FLAT BOOB TUBERS
BRITONS buy nearly twice as many television sets as their continental counterparts, and their model of choice is now the flat screen. An astonishing 43 million flat screen tellies were sold in the UK between 2004 and 2010. That figure far outstrips the 28 million sold in Germany and 27 million in France, it was reported.
British viewers spend many more hours in front of their TV sets than they realize. The average Brit now watches the tube about 28 hours a week–an increase of three hours over viewing habits in 2001. But official statistics showed the true figure is nearer 30 hours.
BIONIC EYE FOR THE BLIND
A BIONIC EYE that enables blind people to see has been approved after lengthy testing. Checks have shown that the device is safe, which could mean that it eventually will be routinely available on the NHS.
Specialists said that tests over almost three years had “impressed” beyond expectations.
Revolutionary retina implants work in conjunction with a camera mounted on a pair of glasses. They have already transformed the lives of 30 people during initial tests. Doctors now hope the “bionic eye” could be used to treat some 20,000 people in the UK who are blind because of failed retinas.
FAMILIES GET CLOSE
TWO THIRDS of people feel closer to their family now than five years ago, a story has revealed. Four in five say spending time with their loved ones is their top activity. And more than half of parents believe their relationships with their children have improved in the last five years, while 44 per cent of children say they get on better with mum and dad.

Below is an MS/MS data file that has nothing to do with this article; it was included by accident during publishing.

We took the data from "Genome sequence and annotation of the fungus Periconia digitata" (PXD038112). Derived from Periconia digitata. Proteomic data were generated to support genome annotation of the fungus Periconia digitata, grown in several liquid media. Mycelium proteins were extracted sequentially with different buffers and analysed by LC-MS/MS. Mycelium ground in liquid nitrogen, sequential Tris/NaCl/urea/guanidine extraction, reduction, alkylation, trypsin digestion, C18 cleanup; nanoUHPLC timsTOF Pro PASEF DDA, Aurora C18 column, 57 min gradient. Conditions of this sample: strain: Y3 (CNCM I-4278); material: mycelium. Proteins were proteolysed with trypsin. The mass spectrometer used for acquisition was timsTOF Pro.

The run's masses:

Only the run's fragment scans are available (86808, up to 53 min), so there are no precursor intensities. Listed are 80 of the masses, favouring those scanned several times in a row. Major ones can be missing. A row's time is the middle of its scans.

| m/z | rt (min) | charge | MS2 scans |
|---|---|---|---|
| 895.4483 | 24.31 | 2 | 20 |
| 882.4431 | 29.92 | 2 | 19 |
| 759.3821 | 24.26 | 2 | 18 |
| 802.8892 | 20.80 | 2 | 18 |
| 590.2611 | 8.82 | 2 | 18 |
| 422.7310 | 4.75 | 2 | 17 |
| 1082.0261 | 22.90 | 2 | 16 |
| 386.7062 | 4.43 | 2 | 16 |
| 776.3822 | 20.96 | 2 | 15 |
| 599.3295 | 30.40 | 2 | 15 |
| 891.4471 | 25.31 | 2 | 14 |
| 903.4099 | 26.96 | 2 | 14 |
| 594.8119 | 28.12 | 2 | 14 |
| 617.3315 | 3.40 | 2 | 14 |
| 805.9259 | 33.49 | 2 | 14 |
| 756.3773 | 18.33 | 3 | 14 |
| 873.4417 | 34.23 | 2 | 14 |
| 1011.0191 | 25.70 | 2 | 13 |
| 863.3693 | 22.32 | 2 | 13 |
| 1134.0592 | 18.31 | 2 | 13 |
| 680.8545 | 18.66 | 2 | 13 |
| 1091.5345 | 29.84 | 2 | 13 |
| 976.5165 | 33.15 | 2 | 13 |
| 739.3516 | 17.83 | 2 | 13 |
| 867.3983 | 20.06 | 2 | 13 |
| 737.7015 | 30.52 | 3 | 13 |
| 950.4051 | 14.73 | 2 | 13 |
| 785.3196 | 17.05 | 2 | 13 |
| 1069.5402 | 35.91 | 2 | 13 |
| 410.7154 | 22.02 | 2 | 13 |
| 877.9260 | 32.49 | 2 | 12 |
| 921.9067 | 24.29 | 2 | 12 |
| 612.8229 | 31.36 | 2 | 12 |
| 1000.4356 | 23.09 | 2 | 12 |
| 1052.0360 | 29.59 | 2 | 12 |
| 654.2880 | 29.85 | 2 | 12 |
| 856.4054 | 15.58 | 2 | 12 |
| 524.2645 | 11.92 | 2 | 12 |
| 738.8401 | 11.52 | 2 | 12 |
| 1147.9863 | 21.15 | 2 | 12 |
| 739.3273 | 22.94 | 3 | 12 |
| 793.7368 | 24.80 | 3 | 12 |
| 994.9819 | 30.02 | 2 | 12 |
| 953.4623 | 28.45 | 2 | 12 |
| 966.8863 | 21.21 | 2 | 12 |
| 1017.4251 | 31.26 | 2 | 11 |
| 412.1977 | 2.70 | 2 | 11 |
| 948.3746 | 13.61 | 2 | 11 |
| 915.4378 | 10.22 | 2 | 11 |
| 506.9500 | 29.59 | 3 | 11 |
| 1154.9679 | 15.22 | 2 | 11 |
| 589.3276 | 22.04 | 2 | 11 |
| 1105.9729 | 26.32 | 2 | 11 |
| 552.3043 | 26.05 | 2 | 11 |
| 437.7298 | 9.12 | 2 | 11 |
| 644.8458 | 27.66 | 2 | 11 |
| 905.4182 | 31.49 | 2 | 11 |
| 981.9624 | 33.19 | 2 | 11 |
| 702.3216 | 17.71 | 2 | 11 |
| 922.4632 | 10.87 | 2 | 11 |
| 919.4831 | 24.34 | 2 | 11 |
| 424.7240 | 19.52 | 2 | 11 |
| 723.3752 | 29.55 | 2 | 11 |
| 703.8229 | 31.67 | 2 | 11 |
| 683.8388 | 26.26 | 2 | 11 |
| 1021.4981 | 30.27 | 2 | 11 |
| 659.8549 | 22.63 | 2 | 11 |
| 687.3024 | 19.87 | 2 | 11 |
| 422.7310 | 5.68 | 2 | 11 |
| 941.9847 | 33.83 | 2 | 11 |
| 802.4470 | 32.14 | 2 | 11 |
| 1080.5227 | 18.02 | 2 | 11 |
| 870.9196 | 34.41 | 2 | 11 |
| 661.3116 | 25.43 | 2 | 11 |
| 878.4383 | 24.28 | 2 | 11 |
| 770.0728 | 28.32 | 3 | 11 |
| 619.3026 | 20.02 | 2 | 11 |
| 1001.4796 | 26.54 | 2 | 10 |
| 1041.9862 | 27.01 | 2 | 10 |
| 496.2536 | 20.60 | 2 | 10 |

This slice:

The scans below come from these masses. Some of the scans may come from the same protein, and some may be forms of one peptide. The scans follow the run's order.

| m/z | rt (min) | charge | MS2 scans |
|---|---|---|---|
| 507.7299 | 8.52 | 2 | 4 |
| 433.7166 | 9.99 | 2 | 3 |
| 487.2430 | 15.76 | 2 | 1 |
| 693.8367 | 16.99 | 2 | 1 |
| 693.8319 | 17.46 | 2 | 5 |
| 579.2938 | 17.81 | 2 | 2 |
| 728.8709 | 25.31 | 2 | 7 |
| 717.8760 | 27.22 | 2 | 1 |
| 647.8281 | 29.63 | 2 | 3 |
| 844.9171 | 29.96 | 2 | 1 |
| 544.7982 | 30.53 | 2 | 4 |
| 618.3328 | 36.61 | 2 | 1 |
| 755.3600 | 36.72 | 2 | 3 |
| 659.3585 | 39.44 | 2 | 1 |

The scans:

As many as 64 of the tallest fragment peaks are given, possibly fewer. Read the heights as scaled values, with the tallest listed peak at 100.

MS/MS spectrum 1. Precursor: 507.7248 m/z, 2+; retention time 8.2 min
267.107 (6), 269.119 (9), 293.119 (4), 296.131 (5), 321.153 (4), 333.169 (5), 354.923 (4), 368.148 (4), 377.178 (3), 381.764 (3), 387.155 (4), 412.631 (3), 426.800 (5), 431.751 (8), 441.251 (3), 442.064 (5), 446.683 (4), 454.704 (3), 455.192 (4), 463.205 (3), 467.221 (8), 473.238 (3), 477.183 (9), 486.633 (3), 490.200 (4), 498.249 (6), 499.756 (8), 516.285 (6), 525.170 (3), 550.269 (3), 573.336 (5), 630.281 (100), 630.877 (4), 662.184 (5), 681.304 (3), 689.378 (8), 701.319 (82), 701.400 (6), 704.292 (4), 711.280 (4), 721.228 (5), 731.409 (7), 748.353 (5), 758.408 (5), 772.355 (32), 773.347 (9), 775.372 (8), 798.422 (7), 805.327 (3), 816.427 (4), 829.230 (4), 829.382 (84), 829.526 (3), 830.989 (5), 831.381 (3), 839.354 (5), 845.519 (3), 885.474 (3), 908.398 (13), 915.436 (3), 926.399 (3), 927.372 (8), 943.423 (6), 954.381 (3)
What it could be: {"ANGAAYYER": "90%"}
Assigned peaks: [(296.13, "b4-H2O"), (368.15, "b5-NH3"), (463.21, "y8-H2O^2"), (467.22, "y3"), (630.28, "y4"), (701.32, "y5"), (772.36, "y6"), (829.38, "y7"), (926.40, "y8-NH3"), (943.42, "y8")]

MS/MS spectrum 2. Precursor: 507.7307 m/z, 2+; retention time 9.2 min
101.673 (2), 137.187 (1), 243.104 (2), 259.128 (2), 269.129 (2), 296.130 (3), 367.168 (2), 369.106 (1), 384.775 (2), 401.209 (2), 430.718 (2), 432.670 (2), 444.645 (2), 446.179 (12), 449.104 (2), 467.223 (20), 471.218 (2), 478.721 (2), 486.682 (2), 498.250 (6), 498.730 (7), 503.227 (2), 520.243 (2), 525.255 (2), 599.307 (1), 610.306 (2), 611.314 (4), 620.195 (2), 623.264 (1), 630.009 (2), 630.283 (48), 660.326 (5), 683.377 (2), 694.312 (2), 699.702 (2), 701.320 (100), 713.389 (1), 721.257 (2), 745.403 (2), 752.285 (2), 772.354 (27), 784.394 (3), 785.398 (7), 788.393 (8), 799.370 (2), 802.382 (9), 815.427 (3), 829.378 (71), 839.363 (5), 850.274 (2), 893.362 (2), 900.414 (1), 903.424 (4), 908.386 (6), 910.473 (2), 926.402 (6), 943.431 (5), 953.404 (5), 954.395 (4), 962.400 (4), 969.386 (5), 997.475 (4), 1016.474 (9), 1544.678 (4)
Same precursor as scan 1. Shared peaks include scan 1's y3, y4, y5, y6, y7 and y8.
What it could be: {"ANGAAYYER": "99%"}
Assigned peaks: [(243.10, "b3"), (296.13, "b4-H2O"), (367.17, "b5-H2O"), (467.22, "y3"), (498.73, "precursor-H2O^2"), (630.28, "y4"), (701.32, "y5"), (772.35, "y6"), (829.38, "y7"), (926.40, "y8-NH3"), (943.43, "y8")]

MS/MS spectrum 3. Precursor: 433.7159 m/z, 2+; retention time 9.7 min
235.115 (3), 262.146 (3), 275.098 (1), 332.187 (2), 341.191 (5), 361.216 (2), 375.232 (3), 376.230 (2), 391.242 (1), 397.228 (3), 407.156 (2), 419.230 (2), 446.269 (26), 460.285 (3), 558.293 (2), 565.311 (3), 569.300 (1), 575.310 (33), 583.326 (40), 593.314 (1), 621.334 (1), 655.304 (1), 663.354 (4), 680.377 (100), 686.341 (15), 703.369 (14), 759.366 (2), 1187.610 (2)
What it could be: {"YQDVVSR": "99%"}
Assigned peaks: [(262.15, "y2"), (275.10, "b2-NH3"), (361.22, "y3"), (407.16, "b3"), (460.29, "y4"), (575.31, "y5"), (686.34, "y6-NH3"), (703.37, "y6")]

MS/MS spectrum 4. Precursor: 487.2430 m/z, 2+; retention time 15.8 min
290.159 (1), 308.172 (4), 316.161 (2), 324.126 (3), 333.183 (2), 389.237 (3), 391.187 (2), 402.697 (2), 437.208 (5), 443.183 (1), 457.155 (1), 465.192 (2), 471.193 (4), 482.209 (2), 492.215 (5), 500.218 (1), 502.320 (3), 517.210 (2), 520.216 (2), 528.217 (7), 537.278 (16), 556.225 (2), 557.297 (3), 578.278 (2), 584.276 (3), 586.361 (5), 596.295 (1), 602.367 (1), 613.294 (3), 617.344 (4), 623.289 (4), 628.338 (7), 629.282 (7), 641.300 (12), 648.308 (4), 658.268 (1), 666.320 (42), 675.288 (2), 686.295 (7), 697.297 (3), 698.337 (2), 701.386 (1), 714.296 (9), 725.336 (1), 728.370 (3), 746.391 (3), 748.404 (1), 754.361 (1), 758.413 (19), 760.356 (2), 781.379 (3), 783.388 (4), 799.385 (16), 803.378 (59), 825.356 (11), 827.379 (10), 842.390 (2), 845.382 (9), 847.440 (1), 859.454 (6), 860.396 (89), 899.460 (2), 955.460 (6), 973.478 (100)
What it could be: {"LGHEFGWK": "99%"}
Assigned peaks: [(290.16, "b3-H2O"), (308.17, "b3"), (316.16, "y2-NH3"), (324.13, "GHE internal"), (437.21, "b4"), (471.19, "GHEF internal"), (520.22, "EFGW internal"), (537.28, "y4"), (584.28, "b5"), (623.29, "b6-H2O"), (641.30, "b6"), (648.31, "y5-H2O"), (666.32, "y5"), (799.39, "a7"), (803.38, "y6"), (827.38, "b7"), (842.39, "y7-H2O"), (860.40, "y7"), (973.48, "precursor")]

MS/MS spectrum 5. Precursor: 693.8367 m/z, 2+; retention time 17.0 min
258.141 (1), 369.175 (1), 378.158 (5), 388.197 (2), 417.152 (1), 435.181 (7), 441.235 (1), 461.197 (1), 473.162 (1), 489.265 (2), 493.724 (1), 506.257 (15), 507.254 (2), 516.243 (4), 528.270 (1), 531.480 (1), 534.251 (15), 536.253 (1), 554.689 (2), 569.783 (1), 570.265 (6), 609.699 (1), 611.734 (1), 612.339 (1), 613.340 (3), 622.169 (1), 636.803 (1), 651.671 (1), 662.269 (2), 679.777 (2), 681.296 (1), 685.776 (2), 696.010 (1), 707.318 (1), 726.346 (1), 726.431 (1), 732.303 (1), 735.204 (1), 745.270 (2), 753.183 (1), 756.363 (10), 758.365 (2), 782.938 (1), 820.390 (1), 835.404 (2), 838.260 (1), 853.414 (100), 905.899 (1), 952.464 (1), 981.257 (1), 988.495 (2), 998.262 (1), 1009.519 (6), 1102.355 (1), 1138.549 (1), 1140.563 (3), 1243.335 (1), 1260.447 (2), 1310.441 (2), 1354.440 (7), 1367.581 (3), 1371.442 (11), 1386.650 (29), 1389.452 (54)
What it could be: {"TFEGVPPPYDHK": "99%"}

And nearly three-quarters of parents whose children have left home report they continue to see their offspring about once a month, according to the Disneyland, Paris report. A spokesman called it “encouraging that the picture of broken families is not necessarily true.”
SIX IN 1O SMOKERS CAN’T QUIT
MORE than half of those who vowed to give up cigarettes at New Year failed after just eight weeks. About 2.2 million Britons resolved to quit as 2011 was ushered in, but six in 10 (59 per cent} saw their plans go up in smoke.
Researchers among 2,000 people by Santander Bank for National No Smoking Day found giving up is not only good for your health but could also save an average smoker £1,004 a year.
Reza Attar-Zadeh of Santander Bank said, “Public awareness of the health benefits of giving up smoking is much higher now, but it seems this still isn’t enough.”
BLUEBERRIES IN; FAT OUT
SLIM down with blueberries. If you want to shed the pounds increase your intake of the nutritious fruit that scientists have learned can slash fat cells up to 75 percent.
Researchers discovered that the berries–hailed as a “super food” for their ability to help prevent heart disease and type 2 diabetes–can breakdown fat cells in the body and prevent new ones from forming.